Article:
The Paris climate change meeting represents an opportunity for the world to agree the terms for the next global effort to reduce emissions.
Negotiations have continued for a number of years and, with the Kyoto Protocol having effectively lapsed at the end of 2012, farmers are hopeful of an agreement which better recognises the services we provide civil society.
For better or worse, the Kyoto Protocol bundled biological emissions from food production together with fossil fuel emissions from industry, energy and transport. With agricultural emissions representing a relatively minor proportion of national emissions among most countries, the focus naturally remains on other sources.
(In this series, being run to coincide with the Paris climate change talks, we will publish opinion pieces from Greenpeace, Sanford, the Motor Industry Association, 350 Aotearoa, Mainfreight, Federated Farmers and the Environmental Defence Society. Air New Zealand, Fonterra, Holcim and Genesis Energy were invited to contribute, but declined.)
This has to change if food production is to continue to meet the nutritional needs of growing populations to come. There needs to be some recognition that the "all sectors, all gases" approach puts too much pressure to reduce biological emissions which can not be substituted, and largely cycle; the focus should instead rest with fossil fuel emissions which are persistent in the atmosphere. On this basis a case can be made for different treatment of biological emissions to fossil fuel emissions.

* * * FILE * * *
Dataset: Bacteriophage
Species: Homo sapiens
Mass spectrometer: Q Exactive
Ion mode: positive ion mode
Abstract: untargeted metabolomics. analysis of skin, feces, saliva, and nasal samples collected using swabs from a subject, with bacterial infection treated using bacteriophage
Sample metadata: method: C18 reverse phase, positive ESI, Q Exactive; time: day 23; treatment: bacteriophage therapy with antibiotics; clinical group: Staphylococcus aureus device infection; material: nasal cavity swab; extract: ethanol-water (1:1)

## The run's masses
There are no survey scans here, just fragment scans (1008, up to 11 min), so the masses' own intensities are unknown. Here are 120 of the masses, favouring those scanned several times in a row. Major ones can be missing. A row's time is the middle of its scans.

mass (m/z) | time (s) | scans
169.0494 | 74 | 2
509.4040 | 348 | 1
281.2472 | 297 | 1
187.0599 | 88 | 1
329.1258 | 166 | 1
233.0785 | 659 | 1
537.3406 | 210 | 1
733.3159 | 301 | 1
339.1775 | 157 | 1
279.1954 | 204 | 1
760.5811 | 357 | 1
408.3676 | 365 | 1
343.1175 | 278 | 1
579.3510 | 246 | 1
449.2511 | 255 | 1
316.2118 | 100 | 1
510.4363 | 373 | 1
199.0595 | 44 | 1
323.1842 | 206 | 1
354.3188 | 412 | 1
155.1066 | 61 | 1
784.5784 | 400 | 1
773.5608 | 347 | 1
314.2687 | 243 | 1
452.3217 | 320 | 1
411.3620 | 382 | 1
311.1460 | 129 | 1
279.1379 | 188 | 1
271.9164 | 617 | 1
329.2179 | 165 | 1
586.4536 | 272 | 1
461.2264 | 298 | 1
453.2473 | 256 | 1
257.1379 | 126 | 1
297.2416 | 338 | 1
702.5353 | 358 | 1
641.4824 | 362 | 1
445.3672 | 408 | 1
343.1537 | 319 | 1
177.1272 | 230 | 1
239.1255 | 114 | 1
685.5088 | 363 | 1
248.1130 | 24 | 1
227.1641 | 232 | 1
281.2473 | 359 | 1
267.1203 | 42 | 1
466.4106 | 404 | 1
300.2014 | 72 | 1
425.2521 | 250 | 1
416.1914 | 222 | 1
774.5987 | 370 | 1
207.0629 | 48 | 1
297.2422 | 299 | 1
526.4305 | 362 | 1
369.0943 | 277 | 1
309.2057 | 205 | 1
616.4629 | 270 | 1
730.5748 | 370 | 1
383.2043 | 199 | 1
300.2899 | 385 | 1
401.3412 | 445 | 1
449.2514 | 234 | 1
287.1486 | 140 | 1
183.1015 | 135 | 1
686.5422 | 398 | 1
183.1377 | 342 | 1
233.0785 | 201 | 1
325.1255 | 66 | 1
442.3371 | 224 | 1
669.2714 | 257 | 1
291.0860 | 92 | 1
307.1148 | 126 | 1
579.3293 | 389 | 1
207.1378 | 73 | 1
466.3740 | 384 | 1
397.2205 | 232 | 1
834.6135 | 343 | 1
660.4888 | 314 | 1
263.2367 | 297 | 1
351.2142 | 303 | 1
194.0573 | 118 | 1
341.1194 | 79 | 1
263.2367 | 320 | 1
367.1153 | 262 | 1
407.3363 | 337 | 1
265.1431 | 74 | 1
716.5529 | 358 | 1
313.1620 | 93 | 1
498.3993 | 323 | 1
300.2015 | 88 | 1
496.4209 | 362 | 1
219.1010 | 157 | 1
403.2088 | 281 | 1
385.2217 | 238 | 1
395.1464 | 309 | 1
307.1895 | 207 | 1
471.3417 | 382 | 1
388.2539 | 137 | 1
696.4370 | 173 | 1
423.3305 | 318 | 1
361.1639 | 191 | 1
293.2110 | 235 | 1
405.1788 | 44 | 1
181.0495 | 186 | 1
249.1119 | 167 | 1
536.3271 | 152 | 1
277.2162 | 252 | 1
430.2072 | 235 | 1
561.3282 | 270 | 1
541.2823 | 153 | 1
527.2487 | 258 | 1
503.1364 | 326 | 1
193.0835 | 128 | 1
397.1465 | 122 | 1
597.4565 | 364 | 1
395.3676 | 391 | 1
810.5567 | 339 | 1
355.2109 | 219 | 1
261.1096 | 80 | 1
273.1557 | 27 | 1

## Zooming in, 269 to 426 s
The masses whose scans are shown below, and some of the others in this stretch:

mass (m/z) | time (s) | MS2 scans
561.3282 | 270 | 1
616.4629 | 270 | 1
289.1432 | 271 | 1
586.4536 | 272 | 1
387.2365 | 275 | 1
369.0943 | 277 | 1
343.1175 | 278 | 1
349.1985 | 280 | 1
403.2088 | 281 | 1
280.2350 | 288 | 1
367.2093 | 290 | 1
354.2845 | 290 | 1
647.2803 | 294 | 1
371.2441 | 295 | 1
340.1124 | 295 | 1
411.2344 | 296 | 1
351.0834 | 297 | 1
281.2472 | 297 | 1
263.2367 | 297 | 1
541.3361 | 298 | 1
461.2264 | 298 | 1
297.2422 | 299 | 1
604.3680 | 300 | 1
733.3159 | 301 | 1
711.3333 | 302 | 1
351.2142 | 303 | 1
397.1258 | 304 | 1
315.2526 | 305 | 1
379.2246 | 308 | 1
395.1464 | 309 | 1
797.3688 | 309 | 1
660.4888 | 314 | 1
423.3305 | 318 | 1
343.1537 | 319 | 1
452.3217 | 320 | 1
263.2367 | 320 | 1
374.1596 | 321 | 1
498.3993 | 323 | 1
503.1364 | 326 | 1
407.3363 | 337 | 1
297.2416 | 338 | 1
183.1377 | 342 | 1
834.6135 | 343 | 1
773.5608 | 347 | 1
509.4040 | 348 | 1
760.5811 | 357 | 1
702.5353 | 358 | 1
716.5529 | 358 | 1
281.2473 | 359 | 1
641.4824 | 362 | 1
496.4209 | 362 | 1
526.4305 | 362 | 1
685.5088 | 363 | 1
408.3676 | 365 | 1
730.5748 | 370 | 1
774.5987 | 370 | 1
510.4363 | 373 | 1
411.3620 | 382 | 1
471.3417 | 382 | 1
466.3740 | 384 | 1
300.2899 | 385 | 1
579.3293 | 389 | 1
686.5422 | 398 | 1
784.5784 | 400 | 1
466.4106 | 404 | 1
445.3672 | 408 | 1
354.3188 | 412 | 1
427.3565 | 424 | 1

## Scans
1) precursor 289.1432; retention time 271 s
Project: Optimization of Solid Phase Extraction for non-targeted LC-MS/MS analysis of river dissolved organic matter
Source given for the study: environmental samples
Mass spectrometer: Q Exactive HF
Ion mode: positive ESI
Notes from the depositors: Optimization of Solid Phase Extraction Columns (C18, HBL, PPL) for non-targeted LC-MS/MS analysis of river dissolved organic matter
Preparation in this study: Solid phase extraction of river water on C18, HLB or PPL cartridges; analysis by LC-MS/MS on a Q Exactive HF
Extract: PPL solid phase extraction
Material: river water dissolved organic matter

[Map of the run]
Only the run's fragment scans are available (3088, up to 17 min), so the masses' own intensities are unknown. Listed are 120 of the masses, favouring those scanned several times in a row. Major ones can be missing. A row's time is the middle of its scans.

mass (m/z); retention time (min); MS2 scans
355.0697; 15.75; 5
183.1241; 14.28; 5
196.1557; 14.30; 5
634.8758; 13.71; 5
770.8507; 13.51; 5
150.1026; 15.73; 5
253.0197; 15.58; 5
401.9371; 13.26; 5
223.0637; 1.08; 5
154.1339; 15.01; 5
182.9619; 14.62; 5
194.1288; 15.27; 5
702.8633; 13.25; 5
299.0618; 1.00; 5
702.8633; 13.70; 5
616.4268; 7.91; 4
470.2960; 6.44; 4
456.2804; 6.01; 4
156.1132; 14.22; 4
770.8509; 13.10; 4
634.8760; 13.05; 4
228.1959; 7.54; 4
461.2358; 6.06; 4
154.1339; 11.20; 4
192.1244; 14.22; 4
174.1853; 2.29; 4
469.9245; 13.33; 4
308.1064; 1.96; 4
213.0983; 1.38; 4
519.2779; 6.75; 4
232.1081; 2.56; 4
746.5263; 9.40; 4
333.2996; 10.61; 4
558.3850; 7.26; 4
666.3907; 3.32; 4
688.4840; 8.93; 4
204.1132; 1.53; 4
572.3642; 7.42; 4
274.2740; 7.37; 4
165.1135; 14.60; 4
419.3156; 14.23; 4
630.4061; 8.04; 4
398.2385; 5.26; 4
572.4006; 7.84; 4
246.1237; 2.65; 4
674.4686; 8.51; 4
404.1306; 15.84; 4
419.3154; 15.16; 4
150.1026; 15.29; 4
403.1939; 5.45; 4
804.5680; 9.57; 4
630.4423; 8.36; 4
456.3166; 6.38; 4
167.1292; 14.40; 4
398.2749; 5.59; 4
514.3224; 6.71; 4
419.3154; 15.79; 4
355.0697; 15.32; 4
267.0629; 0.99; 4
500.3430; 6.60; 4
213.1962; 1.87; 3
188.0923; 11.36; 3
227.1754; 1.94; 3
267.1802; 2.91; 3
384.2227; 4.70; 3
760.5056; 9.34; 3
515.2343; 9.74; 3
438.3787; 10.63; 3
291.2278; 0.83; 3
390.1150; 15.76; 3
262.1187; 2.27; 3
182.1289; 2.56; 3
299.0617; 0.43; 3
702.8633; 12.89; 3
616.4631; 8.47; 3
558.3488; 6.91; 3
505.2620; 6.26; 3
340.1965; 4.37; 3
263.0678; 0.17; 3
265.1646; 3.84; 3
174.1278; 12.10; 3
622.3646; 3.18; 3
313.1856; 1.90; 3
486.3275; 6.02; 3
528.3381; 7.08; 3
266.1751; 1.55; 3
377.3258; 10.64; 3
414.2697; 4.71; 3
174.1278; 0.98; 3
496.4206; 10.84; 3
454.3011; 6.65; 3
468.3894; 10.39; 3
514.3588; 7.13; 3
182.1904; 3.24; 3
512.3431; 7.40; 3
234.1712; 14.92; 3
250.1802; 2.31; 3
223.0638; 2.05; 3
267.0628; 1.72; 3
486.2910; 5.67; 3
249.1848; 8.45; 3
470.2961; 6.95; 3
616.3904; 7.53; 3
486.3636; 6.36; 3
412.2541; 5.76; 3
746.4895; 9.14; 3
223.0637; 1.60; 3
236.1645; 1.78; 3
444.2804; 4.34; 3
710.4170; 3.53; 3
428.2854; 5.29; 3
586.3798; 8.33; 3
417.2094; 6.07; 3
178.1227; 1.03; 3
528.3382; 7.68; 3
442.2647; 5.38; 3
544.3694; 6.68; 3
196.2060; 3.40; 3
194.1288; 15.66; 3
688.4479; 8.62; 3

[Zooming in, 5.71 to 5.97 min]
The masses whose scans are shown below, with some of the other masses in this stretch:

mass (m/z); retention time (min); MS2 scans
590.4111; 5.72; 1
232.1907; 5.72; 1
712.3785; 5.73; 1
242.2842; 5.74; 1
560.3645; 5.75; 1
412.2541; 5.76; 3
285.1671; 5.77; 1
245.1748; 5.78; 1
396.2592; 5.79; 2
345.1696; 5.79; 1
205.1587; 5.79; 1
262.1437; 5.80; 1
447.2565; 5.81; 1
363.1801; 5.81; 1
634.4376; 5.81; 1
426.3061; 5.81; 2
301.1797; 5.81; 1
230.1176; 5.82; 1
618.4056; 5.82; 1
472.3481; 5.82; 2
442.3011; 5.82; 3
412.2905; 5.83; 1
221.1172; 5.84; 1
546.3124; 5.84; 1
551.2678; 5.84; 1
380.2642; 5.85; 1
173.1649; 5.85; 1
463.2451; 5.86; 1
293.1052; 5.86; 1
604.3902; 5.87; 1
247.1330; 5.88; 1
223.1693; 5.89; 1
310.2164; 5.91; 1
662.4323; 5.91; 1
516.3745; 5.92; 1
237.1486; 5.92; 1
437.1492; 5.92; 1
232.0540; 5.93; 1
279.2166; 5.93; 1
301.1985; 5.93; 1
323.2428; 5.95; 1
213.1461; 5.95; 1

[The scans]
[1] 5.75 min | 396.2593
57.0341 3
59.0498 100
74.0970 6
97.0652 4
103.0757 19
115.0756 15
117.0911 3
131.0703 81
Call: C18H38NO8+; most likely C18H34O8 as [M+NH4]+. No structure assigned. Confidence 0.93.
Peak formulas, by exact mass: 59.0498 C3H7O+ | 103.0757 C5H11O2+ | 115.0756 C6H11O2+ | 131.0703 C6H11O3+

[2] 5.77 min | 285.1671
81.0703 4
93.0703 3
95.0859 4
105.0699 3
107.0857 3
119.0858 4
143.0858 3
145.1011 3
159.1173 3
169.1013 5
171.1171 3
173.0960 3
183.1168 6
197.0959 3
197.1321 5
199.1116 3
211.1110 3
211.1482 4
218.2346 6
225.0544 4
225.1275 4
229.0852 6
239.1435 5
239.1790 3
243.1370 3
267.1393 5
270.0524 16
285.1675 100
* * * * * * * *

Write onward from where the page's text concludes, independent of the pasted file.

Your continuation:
This is important because the rhetoric around reaching zero emissions falls flat when zero emissions from agriculture leads to zero food production. The same cannot be said for energy, where alternatives exist in the form of renewables such as wind and solar.
This is not so much a call from farmers to be left alone and to be allowed to continue to do nothing as it is one seeking recognition that fossil fuel and biological emissions are intrinsically different and that farmers are participating.
The reality is that New Zealand farmers have made huge gains in emissions efficiency of their production since before the Kyoto Protocol came into being. Since the removal of subsidies in the 1980s, New Zealand has improved the emissions intensity of farm production by an average 1.3 percent every year. This can only improve with the considerable investment that farmers and the sector more broadly put into science and research to reduce methane and nitrous oxide emissions.
Since the Pastoral Greenhouse Gas Research Consortium was established in the early 2000s, that investment by farmers and sector bodies has increased to better target potential methods for reducing methane from livestock and nitrous oxide emissions from farmed soils.
The sector has done all this without the pressure of its livestock and farmed soils being in the emissions trading scheme, because it makes good business sense for our farms to be more productive and efficient in the way they produce the food and fibre we export throughout the world.
* Anders Crofoot is Federated Farmers' vice-president and climate change spokesman.